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Visual Education and The Internet Camp: A Study of Underprivileged Children and Their Web Pages
Unformatted Document Text:  5 times, “but that kind of knowing does not suffice for behavior; it is not the kind of knowing based on the oneness of the organism and the environment” (Kelley, 1947, p. 52). This hands-on approach to media literacy generally, and visual literacy specifically, continues to be embraced in more contemporary discussions (for example see Zettl, 1998, Hobbs, 1999; Lewis and Jhally, 1998). It is from this experiential standpoint that the web pages created by the children are examined for their visual elements and what those elements say about the children. The children’s web pages are understood as a product of an educational process based on concepts of visual literacy. Following a review of past visual education programs, a description of the Internet Camp ensues. Then the children who were involved in this program are described in terms of their social characteristics. Knowing who the children are and their general social condition might help better understand the content and design of their web pages. The research concludes with a detailed examination of several of the children’s web pages. The Internet Camp and Visual Education Programs in General The Internet Camp constituted an educational program in visual literacy. It offered a practical method for teaching children how to create web pages. Indirectly, it taught them how to use the Internet to express themselves visually. Visual educational programs have been around since the 1960s (Debes, 1978). 3 Programs were developing at this time due to the accumulating evidence that television and film 1981; and Cantlay, 1996) 3 Earl C. Kelley’s (1947) book, Education for What is Real, might be cited as the earliest exposition on visual literacy and education. In it he explores the implications of seeing and interpreting as based on motives, purposes, and experiences of the viewer. Other ground breaking efforts include Colin Turbayne’s (1962), The Myth of Metaphor, and the National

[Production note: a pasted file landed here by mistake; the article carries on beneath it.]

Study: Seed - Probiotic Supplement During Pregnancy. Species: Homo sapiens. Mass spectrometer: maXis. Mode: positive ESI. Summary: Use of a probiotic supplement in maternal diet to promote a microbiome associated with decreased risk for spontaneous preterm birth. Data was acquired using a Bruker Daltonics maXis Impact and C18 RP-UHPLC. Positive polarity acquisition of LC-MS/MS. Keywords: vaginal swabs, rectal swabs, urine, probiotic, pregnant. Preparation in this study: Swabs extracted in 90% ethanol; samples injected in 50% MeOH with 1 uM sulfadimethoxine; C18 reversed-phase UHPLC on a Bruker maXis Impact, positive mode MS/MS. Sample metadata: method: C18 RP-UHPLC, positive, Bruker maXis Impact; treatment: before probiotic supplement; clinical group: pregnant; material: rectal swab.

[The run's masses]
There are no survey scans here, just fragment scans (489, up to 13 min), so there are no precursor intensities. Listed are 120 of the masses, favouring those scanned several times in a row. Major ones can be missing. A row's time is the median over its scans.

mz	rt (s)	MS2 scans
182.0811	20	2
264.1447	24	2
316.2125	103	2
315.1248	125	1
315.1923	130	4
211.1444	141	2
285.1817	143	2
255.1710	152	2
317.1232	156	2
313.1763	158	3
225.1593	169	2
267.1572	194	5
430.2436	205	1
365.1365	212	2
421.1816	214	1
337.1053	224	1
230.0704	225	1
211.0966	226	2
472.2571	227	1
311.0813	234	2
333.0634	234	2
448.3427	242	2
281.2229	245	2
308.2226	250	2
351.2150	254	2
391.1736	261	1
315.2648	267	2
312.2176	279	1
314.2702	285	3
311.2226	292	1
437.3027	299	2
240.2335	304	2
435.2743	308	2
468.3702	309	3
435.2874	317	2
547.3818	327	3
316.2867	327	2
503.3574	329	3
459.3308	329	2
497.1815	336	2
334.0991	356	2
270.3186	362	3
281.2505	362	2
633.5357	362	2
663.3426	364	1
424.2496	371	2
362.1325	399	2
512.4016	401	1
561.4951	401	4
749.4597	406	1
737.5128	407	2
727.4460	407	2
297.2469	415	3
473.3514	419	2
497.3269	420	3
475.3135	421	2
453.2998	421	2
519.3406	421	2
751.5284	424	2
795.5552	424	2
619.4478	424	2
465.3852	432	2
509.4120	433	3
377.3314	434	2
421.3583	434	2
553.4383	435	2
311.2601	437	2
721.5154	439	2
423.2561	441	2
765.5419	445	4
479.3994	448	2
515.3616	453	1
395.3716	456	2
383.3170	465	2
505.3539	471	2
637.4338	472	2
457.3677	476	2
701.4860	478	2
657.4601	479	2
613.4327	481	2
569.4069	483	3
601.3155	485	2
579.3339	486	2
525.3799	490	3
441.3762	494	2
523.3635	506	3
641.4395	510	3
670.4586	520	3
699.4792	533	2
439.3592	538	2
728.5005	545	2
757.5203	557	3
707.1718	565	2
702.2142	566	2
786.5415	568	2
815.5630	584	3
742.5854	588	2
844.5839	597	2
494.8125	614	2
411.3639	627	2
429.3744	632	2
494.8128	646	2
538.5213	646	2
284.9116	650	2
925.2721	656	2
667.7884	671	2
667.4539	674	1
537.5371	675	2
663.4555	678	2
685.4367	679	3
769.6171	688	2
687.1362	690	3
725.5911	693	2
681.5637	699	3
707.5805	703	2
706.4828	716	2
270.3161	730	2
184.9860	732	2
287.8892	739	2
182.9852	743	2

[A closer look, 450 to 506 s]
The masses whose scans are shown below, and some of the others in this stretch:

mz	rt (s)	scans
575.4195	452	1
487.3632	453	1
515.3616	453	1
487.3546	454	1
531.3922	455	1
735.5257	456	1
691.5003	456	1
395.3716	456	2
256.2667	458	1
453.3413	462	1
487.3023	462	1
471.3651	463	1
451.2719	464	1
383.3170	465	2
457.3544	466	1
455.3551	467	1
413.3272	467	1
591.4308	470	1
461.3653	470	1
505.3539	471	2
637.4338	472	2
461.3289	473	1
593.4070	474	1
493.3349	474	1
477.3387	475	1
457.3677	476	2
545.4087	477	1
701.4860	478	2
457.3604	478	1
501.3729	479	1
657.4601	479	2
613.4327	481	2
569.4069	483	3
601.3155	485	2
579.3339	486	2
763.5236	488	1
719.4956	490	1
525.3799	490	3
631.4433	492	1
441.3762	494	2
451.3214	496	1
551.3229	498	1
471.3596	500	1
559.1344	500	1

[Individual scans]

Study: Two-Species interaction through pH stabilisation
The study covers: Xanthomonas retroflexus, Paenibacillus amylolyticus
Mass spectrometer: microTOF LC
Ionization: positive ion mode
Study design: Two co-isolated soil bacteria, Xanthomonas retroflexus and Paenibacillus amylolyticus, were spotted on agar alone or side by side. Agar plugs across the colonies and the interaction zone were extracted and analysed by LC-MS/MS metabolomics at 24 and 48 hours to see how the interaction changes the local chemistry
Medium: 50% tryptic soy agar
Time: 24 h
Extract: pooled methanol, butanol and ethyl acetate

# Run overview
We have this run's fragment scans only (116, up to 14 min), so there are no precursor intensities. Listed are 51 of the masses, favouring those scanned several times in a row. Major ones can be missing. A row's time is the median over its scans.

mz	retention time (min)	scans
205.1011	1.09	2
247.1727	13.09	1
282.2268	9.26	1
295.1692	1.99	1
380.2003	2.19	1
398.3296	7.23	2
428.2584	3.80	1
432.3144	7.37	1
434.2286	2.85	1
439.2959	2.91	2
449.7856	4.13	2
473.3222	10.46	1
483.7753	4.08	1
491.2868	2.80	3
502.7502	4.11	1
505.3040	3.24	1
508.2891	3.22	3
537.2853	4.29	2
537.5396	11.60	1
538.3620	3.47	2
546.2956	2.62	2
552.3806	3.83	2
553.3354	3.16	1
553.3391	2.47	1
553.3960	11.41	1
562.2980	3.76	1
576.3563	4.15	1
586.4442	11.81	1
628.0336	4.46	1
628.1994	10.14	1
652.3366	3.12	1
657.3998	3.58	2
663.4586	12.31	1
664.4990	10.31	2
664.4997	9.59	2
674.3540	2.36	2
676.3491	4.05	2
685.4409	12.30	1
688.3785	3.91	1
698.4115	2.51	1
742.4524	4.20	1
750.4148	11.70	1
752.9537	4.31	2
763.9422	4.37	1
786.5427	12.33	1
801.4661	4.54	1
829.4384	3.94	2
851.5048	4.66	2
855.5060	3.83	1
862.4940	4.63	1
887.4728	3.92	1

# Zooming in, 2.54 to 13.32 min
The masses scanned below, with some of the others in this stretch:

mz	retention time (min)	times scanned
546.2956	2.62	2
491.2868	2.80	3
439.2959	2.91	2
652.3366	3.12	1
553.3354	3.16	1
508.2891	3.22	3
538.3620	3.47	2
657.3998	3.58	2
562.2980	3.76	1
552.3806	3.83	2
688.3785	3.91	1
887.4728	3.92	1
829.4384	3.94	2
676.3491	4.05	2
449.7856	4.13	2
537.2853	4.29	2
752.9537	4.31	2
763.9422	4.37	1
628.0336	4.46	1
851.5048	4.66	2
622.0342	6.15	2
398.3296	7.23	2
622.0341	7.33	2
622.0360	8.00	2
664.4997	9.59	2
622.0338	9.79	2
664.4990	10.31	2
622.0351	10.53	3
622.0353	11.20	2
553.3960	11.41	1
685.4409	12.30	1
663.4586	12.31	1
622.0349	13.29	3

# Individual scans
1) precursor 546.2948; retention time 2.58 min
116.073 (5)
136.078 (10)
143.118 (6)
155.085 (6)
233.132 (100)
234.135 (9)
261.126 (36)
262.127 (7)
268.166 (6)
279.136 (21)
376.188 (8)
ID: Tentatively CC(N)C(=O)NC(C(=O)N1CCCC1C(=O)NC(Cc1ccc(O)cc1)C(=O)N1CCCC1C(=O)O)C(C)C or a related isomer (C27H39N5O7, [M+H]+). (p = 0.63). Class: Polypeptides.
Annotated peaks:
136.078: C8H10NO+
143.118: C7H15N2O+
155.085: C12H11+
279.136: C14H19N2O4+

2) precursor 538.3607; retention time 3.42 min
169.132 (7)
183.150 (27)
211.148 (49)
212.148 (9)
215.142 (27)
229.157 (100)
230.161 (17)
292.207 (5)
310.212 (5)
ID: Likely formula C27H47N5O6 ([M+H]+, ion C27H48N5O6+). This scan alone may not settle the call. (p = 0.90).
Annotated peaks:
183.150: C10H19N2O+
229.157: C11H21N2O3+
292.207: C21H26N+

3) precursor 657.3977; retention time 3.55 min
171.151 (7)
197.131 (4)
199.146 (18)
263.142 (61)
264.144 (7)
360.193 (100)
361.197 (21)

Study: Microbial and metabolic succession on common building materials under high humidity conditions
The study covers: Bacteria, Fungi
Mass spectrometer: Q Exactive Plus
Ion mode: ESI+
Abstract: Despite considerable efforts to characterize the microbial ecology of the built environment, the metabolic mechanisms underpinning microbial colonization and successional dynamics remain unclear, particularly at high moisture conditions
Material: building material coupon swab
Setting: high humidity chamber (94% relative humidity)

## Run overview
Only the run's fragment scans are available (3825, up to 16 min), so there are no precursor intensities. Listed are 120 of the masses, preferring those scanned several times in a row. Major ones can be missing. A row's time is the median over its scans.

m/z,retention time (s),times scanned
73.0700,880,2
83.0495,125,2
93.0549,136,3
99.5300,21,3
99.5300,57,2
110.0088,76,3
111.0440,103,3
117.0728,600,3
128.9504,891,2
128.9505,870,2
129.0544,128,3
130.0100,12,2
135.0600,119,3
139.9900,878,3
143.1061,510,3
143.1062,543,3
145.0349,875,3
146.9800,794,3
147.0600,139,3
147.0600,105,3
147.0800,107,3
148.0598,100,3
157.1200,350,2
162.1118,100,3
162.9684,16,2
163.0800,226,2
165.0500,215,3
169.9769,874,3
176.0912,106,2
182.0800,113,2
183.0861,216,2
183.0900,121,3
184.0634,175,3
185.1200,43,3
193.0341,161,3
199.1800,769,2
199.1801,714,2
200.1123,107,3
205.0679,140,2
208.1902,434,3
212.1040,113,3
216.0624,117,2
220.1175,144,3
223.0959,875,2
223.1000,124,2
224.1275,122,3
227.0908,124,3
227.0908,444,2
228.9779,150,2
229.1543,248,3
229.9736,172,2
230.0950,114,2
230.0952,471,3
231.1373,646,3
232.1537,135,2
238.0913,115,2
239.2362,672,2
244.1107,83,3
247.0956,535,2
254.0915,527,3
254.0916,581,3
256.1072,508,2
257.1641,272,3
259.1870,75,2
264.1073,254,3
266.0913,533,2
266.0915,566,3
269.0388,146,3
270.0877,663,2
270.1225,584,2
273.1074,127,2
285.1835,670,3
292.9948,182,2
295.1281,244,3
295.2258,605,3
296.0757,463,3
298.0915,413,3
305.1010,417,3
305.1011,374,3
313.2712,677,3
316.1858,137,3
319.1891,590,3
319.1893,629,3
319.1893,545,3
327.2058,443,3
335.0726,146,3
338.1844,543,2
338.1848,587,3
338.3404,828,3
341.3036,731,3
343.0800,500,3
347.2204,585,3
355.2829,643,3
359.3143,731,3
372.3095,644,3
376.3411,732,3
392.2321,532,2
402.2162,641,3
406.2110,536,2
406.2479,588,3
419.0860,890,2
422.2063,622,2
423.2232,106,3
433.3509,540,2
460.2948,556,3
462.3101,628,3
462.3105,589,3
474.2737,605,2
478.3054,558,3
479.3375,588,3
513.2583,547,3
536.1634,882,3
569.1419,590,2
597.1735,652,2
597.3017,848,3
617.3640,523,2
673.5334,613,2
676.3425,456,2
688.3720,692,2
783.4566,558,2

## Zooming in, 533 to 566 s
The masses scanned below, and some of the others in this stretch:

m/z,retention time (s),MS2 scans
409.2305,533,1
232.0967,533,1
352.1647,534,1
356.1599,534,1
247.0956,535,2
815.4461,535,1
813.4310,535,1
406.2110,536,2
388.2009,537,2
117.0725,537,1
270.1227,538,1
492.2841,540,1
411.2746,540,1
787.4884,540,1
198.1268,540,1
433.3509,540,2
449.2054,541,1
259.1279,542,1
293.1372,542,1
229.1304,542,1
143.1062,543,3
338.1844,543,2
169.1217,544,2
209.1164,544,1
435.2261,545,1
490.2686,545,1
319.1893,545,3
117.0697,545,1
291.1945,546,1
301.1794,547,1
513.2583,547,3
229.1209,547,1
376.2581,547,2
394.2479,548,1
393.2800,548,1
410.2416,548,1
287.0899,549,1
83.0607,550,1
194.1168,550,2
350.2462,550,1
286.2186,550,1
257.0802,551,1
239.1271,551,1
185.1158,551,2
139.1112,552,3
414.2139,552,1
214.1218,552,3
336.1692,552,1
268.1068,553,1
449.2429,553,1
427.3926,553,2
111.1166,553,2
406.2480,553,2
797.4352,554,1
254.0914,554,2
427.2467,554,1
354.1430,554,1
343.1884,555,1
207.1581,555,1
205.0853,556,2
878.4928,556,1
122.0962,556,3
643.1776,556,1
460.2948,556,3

Authors: Mullen, Lawrence.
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times, “but that kind of knowing does not suffice for behavior; it is not the kind of knowing
based on the oneness of the organism and the environment” (Kelley, 1947, p. 52). This hands-on
approach to media literacy generally, and visual literacy specifically, continues to be embraced
in more contemporary discussions (for example see Zettl, 1998, Hobbs, 1999; Lewis and Jhally,
1998).
It is from this experiential standpoint that the web pages created by the children are
examined for their visual elements and what those elements say about the children. The
children’s web pages are understood as a product of an educational process based on concepts of
visual literacy. Following a review of past visual education programs, a description of the
Internet Camp ensues. Then the children who were involved in this program are described in
terms of their social characteristics. Knowing who the children are and their general social
condition might help better understand the content and design of their web pages. The research
concludes with a detailed examination of several of the children’s web pages.
The Internet Camp and Visual Education Programs in General
The Internet Camp constituted an educational program in visual literacy. It offered a
practical method for teaching children how to create web pages. Indirectly, it taught them how to
use the Internet to express themselves visually.
Visual educational programs have been around since the 1960s (Debes, 1978).
3
Programs were developing at this time due to the accumulating evidence that television and film
1981; and Cantlay, 1996)
3
Earl C. Kelley’s (1947) book, Education for What is Real, might be cited as the earliest
exposition on visual literacy and education. In it he explores the implications of seeing and
interpreting as based on motives, purposes, and experiences of the viewer. Other ground
breaking efforts include Colin Turbayne’s (1962), The Myth of Metaphor, and the National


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